Amanda Konishi: Studio Visit

January 26, 2018 By Laura Horne

Walking into Amanda Konishi's, Meeker Street studio in Brooklyn is like transcending into a miniature gallery of works depicting a mysterious story of the life of an adventurer or travel writer turned poet. A series of stories represented splendidly and delicately on paper except for a few rare paintings on found objects and one tiny work on canvas. The traveler or adventurer left behind pieces of inspiration, a perfectly preserved and colored dried leaf, unusually shaped sticks, string, scraps of paper and cutouts with exquisite textures from far off lands. Konishi's intuition and focal point allow the viewer to follow these lines and travel fluently with them. Konishi's paintings are mostly figurative based but there are abstract elements and interesting takeaways like names of friends, tombstones, poems, cartoons and graphic elements that relate to her past career as an illustrator. 


The line of a man's chin, his silhouette, an essence, a gesture. Borrowed from the face, just a line, a swooping strong line. Taken out of its circumstance and drawn over and over again until its physical form is gone and is unrecognizable in a new idea,  a new line in a new circumstance in a new work. It is unrecognizable not because it doesn't hold the same shape but because of its new context. Similar to the psychological phenomenon, semantic satiation, where a word or phrase when repeated temporarily loses all meaning.  A type of visual aesthetic satiation.   


Konishi reuses these borrowed gestures and forms over and over in her work, an old shoe, a certain shade of ochre taken from the dried leaf,  a line from a man's chin. Her works are mixed media renderings of focused flowings of consciousness. Her sketchbooks are where she begins and are very important to her as she uses them as a way to get ideas out quickly and goes back to them later when her focus needs to be recalibrated. Konishi explains, "the sketchbook is a really important part of my overall process. It’s where I do a lot of my feeling through different forms and their character, and experiment small-scale with technique. And beyond technical aspects, it is expressive and often serves as a form of compulsory meditation."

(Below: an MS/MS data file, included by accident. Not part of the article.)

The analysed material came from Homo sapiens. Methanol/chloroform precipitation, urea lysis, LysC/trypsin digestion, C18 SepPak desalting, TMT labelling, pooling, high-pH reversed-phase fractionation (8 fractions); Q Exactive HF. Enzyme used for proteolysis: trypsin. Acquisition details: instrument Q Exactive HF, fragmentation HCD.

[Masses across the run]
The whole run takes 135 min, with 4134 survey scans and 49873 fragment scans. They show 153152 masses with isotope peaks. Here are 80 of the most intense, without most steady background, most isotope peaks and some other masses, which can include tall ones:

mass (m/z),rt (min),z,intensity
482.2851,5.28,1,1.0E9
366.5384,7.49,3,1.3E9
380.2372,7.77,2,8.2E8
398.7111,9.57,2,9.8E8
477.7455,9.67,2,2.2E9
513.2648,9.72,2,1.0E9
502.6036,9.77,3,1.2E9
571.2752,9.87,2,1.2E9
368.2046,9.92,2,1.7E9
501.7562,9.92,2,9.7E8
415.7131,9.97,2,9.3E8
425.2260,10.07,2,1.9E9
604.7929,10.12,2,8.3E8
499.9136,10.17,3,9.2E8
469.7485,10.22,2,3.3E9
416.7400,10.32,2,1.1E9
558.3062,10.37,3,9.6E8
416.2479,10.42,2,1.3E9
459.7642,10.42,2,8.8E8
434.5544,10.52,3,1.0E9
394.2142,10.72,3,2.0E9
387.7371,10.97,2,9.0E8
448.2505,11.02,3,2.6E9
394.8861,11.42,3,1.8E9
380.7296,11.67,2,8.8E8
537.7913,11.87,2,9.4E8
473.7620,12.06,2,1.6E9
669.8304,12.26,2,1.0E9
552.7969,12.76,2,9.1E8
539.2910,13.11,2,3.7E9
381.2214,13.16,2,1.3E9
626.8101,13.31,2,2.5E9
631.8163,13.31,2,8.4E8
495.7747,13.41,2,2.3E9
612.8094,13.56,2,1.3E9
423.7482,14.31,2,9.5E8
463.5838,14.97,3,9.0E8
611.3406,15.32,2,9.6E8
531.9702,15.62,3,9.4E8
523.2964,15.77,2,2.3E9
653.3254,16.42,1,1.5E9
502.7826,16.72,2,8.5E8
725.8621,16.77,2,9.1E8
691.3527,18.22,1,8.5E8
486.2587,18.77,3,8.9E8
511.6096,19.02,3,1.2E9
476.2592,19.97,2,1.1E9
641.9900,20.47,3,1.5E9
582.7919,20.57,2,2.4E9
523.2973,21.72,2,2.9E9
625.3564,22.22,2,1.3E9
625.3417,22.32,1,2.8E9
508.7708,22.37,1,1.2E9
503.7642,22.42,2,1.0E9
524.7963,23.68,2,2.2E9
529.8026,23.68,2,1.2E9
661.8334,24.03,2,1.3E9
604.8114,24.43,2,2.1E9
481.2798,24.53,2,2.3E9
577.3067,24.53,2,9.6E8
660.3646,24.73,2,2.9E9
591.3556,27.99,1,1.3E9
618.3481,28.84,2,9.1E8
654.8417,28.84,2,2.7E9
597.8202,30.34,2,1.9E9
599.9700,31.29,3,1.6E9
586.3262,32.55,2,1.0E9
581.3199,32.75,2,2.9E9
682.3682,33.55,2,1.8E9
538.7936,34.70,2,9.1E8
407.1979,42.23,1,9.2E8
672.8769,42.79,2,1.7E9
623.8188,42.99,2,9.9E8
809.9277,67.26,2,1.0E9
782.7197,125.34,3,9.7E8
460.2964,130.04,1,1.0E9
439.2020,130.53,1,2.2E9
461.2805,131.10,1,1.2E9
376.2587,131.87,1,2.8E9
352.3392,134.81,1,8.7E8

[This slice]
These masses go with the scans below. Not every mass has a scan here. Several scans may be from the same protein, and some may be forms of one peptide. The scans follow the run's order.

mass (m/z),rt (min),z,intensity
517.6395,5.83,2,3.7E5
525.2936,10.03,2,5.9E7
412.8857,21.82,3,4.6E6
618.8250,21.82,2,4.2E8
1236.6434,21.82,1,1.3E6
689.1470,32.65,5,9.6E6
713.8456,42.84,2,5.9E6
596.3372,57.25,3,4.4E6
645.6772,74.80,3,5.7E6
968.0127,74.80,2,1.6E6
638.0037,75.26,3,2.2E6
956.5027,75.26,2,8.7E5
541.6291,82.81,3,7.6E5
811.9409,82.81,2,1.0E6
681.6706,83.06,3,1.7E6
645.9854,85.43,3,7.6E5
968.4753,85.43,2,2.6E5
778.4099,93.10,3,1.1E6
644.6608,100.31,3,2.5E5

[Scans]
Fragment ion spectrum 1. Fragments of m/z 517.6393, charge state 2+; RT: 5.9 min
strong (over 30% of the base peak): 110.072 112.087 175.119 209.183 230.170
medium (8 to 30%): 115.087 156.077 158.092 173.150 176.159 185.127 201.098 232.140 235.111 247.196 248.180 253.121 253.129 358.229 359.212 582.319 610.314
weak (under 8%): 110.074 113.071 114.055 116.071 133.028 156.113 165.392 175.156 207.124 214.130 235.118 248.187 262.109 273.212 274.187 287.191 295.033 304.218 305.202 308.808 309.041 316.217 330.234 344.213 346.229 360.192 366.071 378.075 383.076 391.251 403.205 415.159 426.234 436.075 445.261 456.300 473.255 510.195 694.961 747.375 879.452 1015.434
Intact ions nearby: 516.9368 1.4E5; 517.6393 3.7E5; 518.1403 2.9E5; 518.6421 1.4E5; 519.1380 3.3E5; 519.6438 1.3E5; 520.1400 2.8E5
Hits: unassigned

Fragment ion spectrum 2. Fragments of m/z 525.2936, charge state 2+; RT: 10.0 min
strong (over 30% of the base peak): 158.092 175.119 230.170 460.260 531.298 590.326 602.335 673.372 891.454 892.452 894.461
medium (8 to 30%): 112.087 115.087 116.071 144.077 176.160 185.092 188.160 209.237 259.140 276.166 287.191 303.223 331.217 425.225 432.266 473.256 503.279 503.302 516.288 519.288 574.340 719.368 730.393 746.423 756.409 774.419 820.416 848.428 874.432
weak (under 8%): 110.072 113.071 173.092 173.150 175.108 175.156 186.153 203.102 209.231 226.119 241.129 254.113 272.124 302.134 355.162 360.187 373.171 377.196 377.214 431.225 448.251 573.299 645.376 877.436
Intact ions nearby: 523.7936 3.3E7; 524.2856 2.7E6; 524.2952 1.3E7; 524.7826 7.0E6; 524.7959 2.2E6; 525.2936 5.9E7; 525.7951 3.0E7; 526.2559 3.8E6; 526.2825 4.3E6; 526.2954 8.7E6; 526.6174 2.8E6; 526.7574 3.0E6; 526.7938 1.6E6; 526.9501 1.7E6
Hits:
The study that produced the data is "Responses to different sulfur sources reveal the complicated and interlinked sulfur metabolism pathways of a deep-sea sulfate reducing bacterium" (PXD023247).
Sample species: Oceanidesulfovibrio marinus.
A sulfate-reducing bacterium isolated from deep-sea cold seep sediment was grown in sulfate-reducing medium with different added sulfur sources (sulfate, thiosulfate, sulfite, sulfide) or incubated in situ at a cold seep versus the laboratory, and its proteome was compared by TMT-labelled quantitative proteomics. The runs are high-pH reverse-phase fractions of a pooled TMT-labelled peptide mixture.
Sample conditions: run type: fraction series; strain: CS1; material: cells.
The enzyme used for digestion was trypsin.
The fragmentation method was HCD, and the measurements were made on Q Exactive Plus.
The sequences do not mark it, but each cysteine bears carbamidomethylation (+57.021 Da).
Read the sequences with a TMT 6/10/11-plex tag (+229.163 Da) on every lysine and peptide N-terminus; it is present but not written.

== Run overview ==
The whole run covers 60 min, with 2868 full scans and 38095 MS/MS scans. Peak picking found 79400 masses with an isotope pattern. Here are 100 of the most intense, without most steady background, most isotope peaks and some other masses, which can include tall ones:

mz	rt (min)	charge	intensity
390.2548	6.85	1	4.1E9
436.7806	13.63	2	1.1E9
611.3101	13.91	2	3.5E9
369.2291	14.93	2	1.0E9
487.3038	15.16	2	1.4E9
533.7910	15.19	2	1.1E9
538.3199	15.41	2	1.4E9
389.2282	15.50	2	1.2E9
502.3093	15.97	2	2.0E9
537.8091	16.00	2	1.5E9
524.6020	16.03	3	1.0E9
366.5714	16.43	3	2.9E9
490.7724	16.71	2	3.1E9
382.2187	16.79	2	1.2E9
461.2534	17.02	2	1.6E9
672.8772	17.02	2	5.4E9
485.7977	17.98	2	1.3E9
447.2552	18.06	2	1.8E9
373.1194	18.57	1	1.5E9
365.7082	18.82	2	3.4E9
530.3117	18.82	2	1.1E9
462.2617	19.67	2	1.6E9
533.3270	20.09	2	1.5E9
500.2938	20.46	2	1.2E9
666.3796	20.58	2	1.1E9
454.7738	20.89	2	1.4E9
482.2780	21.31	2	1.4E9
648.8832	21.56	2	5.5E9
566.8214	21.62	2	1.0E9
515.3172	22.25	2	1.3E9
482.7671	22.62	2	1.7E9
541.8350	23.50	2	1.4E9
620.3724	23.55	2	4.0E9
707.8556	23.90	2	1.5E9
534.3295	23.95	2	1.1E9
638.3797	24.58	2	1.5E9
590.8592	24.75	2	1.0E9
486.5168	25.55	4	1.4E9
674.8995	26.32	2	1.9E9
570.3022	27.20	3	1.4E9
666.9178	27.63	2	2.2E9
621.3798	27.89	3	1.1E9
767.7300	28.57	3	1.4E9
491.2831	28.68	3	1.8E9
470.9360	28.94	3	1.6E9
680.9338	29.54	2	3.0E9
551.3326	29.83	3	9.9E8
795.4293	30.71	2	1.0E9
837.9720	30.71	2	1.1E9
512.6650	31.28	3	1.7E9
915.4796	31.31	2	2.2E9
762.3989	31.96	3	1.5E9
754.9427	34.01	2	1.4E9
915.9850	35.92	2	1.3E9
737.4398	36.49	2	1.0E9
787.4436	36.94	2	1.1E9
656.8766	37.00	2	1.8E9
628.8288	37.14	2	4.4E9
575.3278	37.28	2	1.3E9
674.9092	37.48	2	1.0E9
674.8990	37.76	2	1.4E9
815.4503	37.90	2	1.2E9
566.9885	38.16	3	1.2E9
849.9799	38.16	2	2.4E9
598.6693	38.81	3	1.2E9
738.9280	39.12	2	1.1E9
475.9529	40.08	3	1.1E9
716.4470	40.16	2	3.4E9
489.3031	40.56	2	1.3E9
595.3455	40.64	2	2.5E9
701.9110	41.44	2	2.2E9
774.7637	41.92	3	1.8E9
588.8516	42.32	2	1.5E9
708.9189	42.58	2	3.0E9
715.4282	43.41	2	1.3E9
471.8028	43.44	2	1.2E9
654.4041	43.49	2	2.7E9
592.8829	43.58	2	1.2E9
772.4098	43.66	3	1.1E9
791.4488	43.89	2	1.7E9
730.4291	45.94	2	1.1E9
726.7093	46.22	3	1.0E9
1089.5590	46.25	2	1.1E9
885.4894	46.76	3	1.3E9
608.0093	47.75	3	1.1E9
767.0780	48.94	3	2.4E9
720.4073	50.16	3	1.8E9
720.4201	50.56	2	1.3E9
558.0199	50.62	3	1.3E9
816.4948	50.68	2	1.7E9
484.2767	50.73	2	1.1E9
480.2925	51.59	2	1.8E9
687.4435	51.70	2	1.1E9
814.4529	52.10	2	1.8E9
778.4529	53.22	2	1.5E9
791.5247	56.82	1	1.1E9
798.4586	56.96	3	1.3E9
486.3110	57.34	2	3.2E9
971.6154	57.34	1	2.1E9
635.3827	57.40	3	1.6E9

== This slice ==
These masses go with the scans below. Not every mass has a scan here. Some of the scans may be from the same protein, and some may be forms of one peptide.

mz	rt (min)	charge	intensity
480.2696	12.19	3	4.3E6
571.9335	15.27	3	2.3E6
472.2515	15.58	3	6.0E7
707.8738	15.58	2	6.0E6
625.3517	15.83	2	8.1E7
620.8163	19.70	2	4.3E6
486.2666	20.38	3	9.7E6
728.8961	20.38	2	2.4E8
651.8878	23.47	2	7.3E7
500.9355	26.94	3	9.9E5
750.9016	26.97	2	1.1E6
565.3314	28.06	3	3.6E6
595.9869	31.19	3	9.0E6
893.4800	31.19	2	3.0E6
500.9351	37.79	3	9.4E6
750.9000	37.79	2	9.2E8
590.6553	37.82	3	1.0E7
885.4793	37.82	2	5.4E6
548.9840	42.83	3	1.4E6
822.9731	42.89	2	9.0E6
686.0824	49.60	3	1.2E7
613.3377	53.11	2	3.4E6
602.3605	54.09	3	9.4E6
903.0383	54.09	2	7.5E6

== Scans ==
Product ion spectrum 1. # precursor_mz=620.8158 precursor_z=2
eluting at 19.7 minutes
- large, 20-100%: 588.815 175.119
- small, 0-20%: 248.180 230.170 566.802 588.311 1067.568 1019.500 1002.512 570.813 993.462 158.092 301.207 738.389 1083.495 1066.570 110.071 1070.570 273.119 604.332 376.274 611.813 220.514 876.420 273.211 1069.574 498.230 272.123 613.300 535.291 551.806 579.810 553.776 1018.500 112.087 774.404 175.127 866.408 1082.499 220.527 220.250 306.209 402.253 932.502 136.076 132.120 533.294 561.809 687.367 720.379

Konishi worked as an illustrator after she studied illustration and cartooning at the School of Visual Art, NY but decided to leave the world of illustration to branch out and to work free of an art director. "I grew up reading a lot of gag and newspaper strips, a few Japanese comics in my early teens, but really fell in conscious love with the medium when I discovered alternative comics around the same time I started thinking about higher education. I was drawn to SVA because it has a pretty great faculty for cartooning and illustration, and I chose illustration because I thought it sounded more viable as a career path and I knew I could still take classes with the cartooning faculty. I thought it was the best of both worlds, but my world was smaller then. Reading has always been a big part of my life as well, and I’ve always been touched by illustrated volumes," says Konishi.

 

Konishi's work is very focused. She was always sure of her direction which is a huge part of an artists battle. She has a formidable balance between her day job, her studio work, and her online and offline art intake. She catches opportunities as they arise and doesn't subject herself to anything that may unintentionally sway the direction of her work. Konishi will have some of her work included in an exhibition at Greenkill Gallery in March.

 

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